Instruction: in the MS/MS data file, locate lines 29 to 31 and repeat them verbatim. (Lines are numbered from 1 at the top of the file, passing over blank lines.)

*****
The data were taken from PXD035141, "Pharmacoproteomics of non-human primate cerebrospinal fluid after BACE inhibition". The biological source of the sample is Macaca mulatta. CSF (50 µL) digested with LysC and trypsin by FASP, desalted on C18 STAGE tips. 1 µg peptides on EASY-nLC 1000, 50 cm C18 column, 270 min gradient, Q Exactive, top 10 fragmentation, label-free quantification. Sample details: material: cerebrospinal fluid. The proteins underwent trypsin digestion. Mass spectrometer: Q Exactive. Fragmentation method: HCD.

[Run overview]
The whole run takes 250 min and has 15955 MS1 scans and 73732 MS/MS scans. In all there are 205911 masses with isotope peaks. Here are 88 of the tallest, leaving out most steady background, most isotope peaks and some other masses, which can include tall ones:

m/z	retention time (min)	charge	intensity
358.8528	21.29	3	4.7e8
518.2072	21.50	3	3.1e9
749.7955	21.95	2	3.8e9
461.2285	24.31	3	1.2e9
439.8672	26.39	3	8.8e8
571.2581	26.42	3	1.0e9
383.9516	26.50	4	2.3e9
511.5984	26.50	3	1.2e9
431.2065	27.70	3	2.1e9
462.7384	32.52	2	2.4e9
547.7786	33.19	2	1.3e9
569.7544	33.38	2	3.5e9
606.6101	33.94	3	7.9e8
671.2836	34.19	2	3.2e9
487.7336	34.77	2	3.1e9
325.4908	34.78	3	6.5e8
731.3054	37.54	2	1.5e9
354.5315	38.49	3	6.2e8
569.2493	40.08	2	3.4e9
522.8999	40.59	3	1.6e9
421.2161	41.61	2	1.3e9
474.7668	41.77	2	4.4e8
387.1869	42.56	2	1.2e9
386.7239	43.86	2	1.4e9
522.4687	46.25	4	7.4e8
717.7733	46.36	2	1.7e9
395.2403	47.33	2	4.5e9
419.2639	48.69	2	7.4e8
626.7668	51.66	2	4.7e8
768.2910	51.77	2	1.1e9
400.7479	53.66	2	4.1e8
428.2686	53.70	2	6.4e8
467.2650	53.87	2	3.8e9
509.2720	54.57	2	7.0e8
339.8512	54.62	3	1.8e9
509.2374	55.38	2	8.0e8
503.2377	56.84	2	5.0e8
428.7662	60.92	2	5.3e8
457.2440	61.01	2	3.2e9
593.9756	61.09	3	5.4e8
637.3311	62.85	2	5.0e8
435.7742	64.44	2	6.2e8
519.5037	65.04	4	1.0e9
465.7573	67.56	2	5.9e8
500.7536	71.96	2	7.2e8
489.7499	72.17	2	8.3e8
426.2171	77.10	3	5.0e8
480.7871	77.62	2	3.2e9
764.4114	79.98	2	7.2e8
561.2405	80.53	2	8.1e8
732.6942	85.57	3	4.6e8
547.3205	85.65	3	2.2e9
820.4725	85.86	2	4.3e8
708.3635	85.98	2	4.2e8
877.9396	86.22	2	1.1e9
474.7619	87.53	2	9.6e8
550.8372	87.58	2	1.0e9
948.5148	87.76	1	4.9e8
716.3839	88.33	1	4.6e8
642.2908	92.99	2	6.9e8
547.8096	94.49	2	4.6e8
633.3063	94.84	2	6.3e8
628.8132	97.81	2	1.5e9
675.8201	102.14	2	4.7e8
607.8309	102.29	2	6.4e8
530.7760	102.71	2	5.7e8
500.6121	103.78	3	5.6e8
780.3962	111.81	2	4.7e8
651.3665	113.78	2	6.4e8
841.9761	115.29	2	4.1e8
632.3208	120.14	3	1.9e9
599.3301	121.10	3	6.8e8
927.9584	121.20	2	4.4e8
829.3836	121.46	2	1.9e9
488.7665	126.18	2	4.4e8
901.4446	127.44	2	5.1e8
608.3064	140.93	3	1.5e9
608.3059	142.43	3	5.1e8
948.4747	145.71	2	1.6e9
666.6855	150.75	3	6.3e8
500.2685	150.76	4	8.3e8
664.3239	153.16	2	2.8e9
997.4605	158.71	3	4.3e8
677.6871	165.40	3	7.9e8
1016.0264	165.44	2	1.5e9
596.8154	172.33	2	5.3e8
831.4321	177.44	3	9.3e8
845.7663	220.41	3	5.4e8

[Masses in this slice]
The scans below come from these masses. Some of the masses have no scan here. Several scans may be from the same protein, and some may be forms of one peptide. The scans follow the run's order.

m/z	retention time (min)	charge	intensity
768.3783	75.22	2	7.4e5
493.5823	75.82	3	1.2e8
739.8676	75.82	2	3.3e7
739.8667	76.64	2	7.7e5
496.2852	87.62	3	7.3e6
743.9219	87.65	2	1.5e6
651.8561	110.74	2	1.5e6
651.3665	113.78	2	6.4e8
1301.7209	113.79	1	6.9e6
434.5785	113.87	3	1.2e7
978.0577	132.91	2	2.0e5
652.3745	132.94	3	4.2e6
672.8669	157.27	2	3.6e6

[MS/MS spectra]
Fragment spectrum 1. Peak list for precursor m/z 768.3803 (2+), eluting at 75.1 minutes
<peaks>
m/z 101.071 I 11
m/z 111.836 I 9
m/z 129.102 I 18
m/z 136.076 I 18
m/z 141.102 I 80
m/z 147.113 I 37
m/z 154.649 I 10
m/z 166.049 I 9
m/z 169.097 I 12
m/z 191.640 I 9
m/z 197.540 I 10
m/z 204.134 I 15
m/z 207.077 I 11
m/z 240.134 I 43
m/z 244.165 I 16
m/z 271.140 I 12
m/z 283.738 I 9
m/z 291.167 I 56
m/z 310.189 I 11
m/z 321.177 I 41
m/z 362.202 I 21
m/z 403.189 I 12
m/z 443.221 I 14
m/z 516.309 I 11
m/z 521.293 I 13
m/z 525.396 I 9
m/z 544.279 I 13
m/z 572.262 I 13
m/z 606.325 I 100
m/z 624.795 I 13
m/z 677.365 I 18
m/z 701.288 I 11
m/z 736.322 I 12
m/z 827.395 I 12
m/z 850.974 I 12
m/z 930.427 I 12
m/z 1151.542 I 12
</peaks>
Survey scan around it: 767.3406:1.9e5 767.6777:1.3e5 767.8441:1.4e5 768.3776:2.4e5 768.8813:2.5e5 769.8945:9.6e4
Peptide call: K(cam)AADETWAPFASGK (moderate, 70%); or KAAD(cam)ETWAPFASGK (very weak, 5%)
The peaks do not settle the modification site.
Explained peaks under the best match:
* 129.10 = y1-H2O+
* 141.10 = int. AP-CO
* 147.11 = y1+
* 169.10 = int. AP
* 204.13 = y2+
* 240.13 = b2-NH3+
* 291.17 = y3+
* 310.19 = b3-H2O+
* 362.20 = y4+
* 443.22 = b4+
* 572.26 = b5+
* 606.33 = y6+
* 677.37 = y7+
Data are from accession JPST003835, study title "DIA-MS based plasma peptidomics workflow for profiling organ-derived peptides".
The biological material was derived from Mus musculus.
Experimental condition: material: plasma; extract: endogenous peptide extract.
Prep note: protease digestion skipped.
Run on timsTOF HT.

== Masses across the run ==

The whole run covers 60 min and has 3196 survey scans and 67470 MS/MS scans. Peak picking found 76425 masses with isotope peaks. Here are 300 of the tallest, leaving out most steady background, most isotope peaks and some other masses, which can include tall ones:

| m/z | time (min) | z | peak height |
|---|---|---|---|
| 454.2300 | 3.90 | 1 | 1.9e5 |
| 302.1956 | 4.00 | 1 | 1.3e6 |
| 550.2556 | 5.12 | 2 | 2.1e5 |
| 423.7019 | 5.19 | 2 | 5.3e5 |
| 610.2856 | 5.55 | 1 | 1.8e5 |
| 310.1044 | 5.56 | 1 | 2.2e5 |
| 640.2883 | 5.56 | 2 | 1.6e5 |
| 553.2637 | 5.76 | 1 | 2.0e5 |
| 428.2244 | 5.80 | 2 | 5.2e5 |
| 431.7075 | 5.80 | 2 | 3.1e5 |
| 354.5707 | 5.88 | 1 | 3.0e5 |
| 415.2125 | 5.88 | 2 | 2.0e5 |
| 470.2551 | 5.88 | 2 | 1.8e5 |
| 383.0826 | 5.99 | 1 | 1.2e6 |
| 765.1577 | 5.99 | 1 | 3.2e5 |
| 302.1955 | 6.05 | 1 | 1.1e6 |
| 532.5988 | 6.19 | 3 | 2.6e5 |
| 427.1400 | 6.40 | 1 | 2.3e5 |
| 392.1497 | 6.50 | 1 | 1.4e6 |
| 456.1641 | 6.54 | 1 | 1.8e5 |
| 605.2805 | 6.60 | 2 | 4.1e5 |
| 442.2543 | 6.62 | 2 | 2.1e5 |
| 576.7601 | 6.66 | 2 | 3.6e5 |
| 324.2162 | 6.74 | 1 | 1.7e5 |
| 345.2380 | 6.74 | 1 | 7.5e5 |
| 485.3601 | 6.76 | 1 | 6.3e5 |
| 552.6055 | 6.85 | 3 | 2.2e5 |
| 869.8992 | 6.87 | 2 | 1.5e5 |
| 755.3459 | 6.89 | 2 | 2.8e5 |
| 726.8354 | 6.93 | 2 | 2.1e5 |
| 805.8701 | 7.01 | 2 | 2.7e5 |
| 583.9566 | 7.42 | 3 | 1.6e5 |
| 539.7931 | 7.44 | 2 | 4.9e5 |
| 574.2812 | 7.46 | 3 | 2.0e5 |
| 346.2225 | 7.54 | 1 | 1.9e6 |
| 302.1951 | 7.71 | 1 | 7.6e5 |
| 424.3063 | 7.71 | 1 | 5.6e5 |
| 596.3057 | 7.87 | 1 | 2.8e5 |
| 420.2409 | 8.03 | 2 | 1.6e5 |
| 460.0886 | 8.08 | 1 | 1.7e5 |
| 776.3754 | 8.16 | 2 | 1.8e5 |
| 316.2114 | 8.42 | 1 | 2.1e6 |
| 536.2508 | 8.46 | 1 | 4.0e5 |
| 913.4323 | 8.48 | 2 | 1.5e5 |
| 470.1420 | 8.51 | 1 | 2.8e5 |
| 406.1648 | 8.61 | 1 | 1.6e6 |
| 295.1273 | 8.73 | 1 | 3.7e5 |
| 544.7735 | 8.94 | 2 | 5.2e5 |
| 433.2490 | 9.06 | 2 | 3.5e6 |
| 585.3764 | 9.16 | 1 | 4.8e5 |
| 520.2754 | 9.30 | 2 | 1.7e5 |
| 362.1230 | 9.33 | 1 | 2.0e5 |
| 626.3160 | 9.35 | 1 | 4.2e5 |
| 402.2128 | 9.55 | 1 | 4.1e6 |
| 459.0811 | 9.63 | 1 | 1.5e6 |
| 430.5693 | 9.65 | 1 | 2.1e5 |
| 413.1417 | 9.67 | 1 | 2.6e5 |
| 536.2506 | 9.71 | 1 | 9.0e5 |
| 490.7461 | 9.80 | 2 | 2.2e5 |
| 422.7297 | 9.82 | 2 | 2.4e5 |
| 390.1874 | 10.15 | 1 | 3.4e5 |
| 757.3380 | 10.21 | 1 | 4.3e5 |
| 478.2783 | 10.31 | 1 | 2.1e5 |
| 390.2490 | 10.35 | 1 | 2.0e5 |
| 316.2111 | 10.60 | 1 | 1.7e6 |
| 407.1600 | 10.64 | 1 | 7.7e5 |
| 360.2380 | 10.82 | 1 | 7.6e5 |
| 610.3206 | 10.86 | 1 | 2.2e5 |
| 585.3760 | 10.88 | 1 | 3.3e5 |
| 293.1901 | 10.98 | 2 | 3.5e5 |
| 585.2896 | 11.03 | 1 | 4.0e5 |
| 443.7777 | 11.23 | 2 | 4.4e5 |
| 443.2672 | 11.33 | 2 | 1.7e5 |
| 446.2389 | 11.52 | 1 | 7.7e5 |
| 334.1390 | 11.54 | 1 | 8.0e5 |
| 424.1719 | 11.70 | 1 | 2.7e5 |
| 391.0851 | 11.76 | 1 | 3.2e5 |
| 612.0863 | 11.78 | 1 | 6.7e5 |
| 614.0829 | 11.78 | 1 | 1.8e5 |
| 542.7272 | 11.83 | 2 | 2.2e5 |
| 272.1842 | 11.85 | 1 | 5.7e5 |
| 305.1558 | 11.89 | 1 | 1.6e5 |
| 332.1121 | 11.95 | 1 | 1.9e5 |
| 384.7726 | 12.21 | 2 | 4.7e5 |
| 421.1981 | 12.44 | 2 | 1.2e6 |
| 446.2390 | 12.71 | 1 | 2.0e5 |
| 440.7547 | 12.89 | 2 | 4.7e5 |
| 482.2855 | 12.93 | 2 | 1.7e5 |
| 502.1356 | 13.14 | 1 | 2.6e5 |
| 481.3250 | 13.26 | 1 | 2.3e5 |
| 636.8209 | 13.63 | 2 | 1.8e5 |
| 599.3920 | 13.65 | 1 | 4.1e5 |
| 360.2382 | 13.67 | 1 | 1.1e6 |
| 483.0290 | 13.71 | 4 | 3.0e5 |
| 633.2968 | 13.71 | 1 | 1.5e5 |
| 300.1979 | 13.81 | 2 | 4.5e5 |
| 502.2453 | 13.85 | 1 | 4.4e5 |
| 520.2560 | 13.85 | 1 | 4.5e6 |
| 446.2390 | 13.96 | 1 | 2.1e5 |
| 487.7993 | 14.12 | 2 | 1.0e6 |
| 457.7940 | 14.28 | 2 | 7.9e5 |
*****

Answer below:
522.4687	46.25	4	7.4e8
717.7733	46.36	2	1.7e9
395.2403	47.33	2	4.5e9